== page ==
Bears not worried about mile-high altitude

Brian Urlacher said altitude problems usually only noticeable early in games. Dilip Vishwanat/Getty Images

LAKE FOREST, Ill. -- The altitude in Denver -- 5,280 feet -- might cause a little huffing and puffing initially for the Chicago Bears on Sunday when they face the Denver Broncos at Sports Authority Field at Mile High.

But that's about it, they say.

With its playoff hopes on the line, Chicago won't resort to using the thin-air, lower-oxygen-levels excuse to explain away a sub par performance Sunday against the Broncos.

"Denver is a tough place to play," Bears linebacker Brian Urlacher said. "[Because of] the elevation, we're going to be breathing hard the first couple of quarters. What I've noticed in playing there is at the very beginning of the game, it gets you a little bit, and you kind of adjust as the game goes on. We should be O.K."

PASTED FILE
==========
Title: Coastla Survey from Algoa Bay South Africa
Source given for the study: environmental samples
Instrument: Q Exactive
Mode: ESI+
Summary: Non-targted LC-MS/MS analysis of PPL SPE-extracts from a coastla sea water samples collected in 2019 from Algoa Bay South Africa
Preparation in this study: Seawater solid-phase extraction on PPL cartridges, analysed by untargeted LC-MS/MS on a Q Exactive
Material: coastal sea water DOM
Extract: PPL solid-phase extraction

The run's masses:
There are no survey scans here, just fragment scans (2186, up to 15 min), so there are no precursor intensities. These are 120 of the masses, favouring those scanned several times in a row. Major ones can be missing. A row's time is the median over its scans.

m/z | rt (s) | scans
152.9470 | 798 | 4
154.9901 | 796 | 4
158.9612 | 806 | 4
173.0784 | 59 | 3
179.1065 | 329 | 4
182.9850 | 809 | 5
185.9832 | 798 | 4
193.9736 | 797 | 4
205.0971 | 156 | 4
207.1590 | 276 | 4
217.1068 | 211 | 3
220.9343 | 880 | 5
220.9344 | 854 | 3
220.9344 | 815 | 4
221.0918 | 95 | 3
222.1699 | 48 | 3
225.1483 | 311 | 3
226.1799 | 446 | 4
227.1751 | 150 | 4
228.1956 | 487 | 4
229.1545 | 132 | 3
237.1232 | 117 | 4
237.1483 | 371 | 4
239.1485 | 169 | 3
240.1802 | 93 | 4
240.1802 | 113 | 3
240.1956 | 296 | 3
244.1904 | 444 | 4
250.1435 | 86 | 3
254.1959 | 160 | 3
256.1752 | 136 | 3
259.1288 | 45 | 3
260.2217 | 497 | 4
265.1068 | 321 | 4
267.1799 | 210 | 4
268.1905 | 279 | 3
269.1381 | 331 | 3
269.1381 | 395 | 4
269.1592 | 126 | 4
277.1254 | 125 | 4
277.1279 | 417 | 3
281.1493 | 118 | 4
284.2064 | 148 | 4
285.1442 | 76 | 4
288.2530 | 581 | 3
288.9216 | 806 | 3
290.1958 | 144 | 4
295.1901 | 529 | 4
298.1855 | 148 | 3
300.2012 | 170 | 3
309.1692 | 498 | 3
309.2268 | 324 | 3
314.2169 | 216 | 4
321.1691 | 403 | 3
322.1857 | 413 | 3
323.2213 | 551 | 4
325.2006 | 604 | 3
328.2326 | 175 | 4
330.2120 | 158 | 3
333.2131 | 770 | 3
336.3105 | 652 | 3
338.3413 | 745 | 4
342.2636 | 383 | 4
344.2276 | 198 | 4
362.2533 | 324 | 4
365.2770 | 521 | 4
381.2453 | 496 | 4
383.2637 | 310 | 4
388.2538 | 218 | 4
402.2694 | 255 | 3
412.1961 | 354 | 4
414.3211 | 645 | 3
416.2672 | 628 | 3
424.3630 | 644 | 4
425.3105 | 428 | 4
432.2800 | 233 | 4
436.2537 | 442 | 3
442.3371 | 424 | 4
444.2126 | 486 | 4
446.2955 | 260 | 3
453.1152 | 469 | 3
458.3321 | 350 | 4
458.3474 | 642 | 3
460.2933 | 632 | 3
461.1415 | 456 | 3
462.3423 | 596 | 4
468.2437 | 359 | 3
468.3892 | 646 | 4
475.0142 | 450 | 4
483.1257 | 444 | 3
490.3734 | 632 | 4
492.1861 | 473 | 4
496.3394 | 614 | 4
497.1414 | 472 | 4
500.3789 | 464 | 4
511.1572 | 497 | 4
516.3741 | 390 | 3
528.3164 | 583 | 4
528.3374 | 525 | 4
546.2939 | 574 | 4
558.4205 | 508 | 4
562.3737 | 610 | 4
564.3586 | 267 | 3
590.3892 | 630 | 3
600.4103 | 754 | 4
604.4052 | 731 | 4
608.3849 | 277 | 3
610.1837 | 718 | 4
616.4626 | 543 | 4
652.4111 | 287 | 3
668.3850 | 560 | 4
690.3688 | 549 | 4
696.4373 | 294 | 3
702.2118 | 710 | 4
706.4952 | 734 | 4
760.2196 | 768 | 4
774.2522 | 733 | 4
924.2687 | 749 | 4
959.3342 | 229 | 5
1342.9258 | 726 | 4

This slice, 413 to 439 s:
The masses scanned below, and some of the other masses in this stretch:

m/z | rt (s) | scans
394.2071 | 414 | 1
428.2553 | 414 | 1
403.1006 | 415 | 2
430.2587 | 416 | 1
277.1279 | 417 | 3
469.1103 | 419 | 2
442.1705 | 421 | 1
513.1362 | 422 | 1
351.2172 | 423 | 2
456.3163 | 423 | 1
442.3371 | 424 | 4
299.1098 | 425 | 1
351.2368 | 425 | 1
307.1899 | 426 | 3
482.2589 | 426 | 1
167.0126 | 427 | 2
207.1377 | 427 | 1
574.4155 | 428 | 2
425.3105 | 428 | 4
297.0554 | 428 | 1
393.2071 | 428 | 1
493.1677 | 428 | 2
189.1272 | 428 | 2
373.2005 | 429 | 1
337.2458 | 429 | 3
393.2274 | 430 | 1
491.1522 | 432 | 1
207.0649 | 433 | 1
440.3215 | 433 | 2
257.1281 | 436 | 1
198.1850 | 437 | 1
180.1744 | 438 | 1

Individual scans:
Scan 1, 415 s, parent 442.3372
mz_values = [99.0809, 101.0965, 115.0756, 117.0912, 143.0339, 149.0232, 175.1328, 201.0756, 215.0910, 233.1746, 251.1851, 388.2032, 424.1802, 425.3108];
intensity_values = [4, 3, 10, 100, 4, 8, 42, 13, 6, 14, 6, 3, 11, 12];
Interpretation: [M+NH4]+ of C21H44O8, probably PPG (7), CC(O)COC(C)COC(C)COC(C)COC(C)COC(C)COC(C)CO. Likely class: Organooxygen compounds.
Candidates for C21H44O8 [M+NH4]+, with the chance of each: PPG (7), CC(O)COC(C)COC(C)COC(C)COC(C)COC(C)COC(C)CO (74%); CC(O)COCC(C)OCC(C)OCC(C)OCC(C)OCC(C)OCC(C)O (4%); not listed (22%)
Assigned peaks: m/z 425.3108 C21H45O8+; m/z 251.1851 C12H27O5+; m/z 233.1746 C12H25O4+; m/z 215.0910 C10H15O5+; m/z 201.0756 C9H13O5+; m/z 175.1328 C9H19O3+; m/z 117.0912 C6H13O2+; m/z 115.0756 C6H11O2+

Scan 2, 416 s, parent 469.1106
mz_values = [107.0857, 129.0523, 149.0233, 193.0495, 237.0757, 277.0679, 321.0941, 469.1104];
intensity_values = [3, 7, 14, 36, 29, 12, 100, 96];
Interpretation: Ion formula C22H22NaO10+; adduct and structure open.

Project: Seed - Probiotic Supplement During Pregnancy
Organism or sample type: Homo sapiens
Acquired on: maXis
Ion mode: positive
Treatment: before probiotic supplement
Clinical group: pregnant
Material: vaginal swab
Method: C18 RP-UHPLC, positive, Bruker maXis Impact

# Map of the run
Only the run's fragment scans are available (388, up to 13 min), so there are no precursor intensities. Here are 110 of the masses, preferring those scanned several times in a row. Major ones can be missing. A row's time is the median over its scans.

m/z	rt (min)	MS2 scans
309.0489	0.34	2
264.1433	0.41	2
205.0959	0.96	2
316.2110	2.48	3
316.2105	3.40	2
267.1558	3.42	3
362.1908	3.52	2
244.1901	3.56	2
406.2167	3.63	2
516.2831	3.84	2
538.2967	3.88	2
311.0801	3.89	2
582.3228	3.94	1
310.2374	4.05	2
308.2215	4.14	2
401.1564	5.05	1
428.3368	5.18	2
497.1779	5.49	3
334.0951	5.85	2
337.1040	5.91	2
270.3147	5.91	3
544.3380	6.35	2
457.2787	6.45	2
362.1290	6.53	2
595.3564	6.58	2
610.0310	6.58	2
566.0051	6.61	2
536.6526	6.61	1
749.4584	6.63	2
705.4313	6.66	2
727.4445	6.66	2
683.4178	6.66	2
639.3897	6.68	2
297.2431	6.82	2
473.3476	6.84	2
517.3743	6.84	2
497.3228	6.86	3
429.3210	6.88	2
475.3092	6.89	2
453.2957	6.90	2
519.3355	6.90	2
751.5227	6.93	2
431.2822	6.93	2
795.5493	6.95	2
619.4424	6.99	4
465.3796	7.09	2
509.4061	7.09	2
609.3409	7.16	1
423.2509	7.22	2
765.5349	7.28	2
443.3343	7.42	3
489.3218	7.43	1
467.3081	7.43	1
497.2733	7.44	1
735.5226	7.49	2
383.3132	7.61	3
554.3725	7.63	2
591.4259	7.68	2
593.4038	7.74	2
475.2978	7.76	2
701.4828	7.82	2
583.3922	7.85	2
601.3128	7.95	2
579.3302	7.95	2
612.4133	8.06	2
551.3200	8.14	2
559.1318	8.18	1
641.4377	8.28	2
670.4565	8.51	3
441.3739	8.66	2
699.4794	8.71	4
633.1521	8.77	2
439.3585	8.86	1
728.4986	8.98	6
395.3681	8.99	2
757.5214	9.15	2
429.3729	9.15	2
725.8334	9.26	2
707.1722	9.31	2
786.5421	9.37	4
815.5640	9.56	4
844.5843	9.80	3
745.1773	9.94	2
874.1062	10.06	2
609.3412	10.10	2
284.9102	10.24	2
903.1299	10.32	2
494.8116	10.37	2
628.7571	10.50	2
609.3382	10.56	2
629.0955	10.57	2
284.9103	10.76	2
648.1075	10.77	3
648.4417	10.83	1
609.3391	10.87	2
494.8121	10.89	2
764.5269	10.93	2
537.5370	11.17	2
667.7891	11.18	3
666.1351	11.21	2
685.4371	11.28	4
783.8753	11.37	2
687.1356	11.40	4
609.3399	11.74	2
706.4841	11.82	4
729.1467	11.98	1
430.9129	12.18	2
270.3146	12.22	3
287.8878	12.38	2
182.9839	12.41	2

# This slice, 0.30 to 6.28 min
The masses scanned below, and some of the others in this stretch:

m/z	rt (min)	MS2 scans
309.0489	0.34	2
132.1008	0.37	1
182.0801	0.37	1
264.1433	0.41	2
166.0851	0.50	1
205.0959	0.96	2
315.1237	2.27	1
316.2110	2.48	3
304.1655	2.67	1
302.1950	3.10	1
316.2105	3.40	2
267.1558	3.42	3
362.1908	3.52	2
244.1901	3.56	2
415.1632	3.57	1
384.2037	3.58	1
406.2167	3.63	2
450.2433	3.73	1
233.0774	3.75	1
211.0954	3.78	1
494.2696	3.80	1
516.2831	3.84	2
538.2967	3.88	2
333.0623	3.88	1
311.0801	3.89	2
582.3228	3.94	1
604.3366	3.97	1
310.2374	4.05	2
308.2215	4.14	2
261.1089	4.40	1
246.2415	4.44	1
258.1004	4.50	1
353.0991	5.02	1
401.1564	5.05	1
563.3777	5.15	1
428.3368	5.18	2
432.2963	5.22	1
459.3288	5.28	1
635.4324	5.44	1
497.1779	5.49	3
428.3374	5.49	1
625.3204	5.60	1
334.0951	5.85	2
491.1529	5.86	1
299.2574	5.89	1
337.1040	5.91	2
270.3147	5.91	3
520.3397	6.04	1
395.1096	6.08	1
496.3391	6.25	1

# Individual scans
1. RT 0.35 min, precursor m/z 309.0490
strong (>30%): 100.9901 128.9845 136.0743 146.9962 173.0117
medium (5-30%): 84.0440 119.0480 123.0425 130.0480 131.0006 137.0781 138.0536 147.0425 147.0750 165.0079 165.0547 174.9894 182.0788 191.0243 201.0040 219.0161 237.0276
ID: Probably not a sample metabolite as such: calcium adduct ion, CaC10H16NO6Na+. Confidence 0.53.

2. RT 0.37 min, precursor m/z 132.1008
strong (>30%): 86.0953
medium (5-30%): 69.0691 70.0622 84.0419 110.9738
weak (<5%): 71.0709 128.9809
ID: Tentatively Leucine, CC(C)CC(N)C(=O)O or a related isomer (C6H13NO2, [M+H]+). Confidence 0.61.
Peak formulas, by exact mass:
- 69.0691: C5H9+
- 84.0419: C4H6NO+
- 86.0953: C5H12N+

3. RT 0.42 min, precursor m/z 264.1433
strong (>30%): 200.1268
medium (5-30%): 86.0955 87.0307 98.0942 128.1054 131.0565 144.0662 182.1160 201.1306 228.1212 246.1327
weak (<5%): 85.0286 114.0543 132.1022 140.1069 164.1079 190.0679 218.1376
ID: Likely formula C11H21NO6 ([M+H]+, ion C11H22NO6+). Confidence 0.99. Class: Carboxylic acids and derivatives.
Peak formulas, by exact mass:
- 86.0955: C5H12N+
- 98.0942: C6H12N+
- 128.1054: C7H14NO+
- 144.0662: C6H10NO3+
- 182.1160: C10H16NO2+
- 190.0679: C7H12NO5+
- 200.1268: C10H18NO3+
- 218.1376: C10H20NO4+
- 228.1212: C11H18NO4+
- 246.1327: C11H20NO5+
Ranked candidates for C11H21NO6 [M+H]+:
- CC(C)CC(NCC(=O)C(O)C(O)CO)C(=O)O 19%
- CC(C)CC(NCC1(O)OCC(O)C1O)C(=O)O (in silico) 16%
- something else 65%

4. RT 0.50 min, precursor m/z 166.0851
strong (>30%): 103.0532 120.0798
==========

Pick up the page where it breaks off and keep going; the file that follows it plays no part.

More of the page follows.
Recent history indicates as much. Dating back to 1990, the Bears have won two of their last three meetings against the Broncos in Denver, including a 19-10 decision in 2003 in which Urlacher posted 13 tackles.

Bears coach Lovie Smith didn't want to even get into whether altitude would factor into his team's conditioning late in Sunday's game against a Broncos team that wears out opponents with the rushing attack.

"What altitude?" Smith asked. "It's no factor for us. Conditioning isn't a big thing with us. [We're in] great shape, ready to go. That won't be a factor."

The Bears don't plan to let it develop into an issue. By forcing Denver into as many three-and-out possessions as possible, Chicago's defense can conserve energy, Urlacher said, before adding that "conditioning is never an issue, especially this late in the season."

The Bears have forced 17 takeaways over their last six games, and are second in the NFL in both rushing defense and opponent passer rating since Week 6. Since Oct. 23, the Bears are allowing 74.3 yards per game on the ground, while limiting quarterbacks to a passer rating of 65.6.

"It doesn't matter what happens on offense [for the Bears]," Urlacher said. "We've got to get ourselves off the field; get some takeaways, three and outs, all that good stuff. We'll get off the field."